Brides are quite possibly the portraitist’s dream.
When you shoot a wedding, it’s all about capturing moments in time: memories, details, cross-sections of day where a million tiny (and some not-so-tiny) things happen almost all at once. As a photographer you’ve got to be on top of the situation; you’ve got to get good shots, and you only get one chance. This is the rush of wedding photography: you’re part portrait photographer, part event coordinator and part photojournalist. It’s great fun, but there’s also something to be said for taking things a bit more…slowly.
There was a time in my life when I didn’t enjoy shooting weddings. I thought there was too much pressure, that they were too hectic, stressful. Now? I find them really enjoyable. I enjoy each one more than the last.
People make a big to-do about making sure everything is just right and goes according to plan, but what a wedding ends up being about is the moments shared between people. Parents and children, life-long friends, people very much in love. The beautiful things about weddings are almost always the ones you could never plan for.
Photographing a wedding isn’t just about knowing which events need to be captured. Sure, there’s a “list”: the kiss, the first dance, the cake. But it’s also about finding those little moments, the ones often happening when nobody knows you’re watching.
For me every wedding has an overarching theme: people in love, people being happy. Photographing a wedding is all about capturing those happy moments.
Congratulations to Josh and Natalie, and thanks for letting me be a part of your big day.
I’ve been to some really touristy places in my life. Eureka Springs, Arkansas, Gatlinburg, Tennessee, Padre Island, Texas. And at the heart of all these places was something that really was worth seeing (thus the tourism) that was inevitably overstated by kitschy t-shirts, refrigerator magnets, and guided sightseeing tours. So when we set out for our first day in San Francisco, my inherent pessimism about overcrowded beaches, overpriced snack foods and streets lined with souvenir shops was always present: I was nervous. And in a lot of ways, it’s precisely what I expected: Little stands sold campy Alcatraz coffee mugs, Cokes cost $3, and our bay cruise was narrated by “Captain Nemo”; not to mention all the usual trappings of the travel destination, including overpriced parking and panhandlers (including this one, who was particularly entertaining).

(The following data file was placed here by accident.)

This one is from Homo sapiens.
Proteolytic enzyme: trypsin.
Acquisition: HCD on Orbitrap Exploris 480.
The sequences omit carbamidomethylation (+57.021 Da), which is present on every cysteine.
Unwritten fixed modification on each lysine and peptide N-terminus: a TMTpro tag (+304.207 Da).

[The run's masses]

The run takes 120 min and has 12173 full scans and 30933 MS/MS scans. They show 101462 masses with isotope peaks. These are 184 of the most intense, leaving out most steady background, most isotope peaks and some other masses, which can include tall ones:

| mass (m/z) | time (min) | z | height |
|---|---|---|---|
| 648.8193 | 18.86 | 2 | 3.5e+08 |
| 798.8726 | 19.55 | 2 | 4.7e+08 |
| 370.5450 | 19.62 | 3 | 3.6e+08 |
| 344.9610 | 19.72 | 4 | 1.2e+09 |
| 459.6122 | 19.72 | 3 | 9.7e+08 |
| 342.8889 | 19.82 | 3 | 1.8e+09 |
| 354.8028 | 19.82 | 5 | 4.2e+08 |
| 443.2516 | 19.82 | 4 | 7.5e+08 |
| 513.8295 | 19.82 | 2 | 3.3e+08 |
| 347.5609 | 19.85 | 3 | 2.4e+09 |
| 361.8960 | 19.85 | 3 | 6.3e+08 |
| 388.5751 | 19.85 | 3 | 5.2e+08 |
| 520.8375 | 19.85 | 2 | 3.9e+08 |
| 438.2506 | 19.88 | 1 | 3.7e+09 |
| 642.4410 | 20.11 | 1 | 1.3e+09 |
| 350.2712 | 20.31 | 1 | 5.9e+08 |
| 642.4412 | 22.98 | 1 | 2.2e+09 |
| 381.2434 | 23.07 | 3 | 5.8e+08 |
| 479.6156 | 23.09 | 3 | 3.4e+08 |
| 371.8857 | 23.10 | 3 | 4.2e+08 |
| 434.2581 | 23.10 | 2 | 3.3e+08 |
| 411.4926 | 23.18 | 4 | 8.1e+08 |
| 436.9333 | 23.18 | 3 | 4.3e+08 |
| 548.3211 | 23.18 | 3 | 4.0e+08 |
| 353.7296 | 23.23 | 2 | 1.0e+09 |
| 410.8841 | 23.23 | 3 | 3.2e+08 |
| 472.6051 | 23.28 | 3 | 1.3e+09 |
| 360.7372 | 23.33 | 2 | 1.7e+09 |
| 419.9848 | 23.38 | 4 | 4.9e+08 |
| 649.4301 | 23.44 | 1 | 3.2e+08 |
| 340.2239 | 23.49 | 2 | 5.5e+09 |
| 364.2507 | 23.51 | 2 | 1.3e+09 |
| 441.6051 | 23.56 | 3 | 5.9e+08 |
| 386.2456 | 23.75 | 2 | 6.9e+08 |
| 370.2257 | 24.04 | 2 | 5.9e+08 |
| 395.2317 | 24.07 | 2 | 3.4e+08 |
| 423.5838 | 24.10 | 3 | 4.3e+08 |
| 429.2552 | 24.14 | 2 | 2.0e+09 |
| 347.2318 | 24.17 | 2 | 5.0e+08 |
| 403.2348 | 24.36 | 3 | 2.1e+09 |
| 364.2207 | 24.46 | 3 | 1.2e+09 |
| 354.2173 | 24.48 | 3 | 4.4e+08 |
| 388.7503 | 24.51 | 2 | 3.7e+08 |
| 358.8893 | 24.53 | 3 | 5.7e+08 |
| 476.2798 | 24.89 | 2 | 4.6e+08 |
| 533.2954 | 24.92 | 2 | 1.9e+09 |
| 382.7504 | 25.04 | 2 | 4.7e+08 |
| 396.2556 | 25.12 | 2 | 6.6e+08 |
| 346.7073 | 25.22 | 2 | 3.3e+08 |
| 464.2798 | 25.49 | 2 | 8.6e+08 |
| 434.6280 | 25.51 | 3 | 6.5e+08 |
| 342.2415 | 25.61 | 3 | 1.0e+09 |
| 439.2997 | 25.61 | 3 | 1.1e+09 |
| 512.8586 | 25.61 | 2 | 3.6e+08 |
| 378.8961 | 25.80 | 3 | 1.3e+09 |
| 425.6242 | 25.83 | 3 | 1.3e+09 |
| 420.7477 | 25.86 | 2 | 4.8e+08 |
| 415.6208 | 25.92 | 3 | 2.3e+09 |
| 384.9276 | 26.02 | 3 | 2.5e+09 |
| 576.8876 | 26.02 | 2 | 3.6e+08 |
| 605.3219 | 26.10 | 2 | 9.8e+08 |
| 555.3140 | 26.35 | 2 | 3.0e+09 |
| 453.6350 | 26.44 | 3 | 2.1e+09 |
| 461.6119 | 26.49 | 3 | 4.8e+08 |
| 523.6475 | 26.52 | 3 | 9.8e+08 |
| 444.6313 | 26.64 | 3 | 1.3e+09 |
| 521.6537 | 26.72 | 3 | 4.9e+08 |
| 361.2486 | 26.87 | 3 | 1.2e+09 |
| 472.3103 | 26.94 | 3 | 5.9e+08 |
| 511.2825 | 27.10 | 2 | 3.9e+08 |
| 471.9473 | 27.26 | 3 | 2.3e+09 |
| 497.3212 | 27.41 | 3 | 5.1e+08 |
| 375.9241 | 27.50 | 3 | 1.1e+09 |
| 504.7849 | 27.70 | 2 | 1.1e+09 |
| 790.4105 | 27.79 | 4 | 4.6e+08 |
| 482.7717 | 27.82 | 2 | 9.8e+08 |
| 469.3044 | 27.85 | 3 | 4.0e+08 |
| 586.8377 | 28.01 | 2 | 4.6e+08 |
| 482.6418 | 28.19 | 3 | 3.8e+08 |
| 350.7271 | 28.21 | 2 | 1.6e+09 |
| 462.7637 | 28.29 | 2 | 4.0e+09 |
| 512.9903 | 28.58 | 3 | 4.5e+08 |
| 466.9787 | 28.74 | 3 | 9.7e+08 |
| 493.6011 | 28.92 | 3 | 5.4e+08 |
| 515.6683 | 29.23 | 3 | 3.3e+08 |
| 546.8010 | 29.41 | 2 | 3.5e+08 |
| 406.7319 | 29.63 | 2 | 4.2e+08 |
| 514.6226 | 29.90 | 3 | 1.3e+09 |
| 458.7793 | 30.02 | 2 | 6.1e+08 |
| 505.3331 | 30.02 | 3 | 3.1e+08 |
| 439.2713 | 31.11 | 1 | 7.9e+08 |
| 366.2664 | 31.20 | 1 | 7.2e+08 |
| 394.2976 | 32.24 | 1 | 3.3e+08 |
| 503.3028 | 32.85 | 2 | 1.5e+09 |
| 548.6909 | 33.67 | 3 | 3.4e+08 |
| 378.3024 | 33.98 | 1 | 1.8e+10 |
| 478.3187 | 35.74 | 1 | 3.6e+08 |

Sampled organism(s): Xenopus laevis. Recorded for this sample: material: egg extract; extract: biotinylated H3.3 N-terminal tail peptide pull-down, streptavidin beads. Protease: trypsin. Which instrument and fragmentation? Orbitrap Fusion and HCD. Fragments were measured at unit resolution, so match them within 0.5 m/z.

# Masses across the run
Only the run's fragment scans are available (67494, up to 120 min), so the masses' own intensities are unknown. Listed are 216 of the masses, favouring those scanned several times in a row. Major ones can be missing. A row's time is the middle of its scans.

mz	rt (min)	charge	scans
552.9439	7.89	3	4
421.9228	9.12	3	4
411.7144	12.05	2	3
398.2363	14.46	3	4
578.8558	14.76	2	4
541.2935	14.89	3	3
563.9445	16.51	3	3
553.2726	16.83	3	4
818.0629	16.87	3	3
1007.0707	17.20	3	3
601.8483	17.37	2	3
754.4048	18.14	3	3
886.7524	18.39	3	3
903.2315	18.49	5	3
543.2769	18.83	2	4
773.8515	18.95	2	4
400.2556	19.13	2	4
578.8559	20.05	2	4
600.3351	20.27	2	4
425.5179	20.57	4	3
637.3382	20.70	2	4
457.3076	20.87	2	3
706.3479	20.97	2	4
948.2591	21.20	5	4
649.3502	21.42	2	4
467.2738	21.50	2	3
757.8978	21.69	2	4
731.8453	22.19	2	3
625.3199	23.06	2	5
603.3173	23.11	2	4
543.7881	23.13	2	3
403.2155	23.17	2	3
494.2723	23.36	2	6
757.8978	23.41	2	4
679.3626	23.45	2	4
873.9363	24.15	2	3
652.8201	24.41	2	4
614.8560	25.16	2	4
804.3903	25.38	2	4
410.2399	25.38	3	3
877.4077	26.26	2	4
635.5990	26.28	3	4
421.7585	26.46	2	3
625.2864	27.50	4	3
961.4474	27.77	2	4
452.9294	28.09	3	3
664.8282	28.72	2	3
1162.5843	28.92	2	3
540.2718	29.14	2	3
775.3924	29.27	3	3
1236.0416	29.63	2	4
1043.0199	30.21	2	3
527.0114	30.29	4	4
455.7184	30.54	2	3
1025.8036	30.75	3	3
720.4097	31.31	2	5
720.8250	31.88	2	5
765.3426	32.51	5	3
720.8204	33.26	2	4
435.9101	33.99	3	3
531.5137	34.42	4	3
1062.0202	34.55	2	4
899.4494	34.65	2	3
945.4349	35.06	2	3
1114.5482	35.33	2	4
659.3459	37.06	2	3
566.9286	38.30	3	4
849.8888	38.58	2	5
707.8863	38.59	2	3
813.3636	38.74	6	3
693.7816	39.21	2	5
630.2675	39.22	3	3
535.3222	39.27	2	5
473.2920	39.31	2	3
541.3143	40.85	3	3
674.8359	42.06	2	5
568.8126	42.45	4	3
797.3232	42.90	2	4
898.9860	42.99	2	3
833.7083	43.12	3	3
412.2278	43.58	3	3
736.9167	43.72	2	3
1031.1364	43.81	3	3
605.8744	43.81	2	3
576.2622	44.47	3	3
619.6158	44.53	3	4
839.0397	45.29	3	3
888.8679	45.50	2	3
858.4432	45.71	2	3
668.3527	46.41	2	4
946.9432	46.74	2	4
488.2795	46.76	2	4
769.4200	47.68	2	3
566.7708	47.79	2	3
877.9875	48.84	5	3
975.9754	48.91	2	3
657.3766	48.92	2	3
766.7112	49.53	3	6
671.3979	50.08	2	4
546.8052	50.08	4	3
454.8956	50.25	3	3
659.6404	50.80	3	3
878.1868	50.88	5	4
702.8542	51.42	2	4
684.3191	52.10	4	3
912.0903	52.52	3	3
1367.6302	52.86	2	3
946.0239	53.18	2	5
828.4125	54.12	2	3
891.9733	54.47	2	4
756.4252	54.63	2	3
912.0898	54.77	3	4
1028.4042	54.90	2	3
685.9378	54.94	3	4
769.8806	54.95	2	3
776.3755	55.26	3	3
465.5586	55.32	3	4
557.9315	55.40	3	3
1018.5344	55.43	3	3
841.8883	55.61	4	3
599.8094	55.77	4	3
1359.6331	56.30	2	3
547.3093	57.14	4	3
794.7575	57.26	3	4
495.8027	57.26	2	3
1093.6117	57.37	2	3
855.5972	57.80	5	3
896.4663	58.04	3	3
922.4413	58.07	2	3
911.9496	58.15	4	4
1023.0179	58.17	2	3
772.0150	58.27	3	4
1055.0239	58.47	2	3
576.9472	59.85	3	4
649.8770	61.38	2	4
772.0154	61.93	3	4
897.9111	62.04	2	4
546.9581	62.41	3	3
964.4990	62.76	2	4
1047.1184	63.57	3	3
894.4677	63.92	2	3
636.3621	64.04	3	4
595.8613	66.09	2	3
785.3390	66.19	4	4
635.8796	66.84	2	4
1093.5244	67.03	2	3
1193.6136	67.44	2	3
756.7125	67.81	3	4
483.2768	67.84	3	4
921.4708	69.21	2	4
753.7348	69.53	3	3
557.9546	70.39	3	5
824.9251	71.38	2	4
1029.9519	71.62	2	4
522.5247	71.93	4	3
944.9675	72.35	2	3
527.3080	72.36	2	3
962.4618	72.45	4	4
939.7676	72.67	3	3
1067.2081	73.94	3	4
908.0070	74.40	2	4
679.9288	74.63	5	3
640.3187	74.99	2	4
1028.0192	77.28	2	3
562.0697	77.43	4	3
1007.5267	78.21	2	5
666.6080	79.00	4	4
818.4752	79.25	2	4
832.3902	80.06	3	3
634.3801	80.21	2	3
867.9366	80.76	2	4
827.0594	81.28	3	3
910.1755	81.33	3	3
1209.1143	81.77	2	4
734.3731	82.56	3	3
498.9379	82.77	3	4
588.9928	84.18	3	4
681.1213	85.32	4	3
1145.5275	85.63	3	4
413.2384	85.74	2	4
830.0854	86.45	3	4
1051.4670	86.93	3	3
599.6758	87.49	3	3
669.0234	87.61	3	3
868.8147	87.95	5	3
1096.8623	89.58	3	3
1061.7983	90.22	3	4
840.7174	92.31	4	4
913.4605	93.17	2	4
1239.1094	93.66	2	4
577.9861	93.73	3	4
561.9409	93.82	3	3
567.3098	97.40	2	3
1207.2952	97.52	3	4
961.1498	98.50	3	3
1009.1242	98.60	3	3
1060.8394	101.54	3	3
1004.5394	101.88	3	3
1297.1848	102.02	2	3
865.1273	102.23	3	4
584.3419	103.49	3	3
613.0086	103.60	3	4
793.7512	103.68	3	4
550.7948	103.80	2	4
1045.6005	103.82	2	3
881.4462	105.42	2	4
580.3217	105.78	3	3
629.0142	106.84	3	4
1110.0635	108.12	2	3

Yet with San Fransisco, I couldn’t help but feel that all the flashy tourism on the waterfront was something different. It wasn’t exaggerating or playing up the excitement of the place, and once you get through the kitsch there is beauty and life right under the surface. The city’s rich history, culture, diversity…it has a life of its own, which defies touristy boat rides and Golden Gate Bridge shot glasses. The city is a force to be reckoned with.
We started with the most visitor-friendly destinations at the first of the week, and worked our way out into the city for the remaining time. Day one was Pier 39 and our bay cruise, which was predictably cheesy though enjoyable. I took a mid-afternoon trip with Seth in a ZipCar (well truck, actually) to pick up a futon they’d purchased from a girl in the Richmond district (who was apparently some kind of Mick Jagger fangirl). The futon served as our sleeping quarters for the remainder of the trip. That night we had some great Italian food in North Beach a few blocks from where we stayed.
The rest of the trip consisted of us hitting the sights, including (though not limited to): SFMOMA, the Legion of Honor, the deYoung Museum, the California Academy of Sciences, Haight-Ashbury, and the Castro. We spent Friday in the Marina district, where I took photos with the Medium Format (the first two of which are included in this post) and Lisa sketched the bridge and fishing boats. That night, we had a little photo shoot with Seth and Laura, which you can see here.
Other interesting highlights included:
Joe’s Cable Car (featured on the food network show “Guy’s Diners, Drive-ins and Dives”, and apparently really proud of it) which was, honestly, a really tasty burger, ground fresh on site daily, horrendously, almost pretentiously overpriced. Ten dollars for a four ounce burger?
Rickshaw Bagworks which was so fantastically awesome I’ve decided to do an entire blog post about it. Suffice it to say I got myself a moleskine folio and the misses got herself a nice messenger bag. The items are made to order (you heard me right) on site. Some fabrics are even made from 100% recycled materials. I could go on and on, but I’ll save that for another post.
Chinatown where we dined on incredible, ridiculously inexpensive Dim Sum (we both got stuffed for about $2.50 a piece) and yes, bought a Golden Gate Bridge shot glass.
Midnight showing of Pulp Fiction at the historic Clay Theater in Pacific Heights, which was just all kinds of awesome.
City Lights Bookstore which just made me sad how few independent book stores exist anymore.
Basically, the trip was amazing. Being able to stay with friends instead of paying for a hotel allowed us to slow down and really get a feel for the city, instead of trying to cram in as much as possible (which is what we did while visiting Chicago, DC, New York, and most recently St. Louis) and the change of pace was really enjoyable. I can’t wait to visit again, and there are some awesome side-trips we didn’t have time for that I’m excited to check out (Napa, Monterrey Bay, and generally any areas north of the Bay Area. Not to mention that Yosemite and I have unfinished business). The city by the bay, as it were, was all I hoped it would be.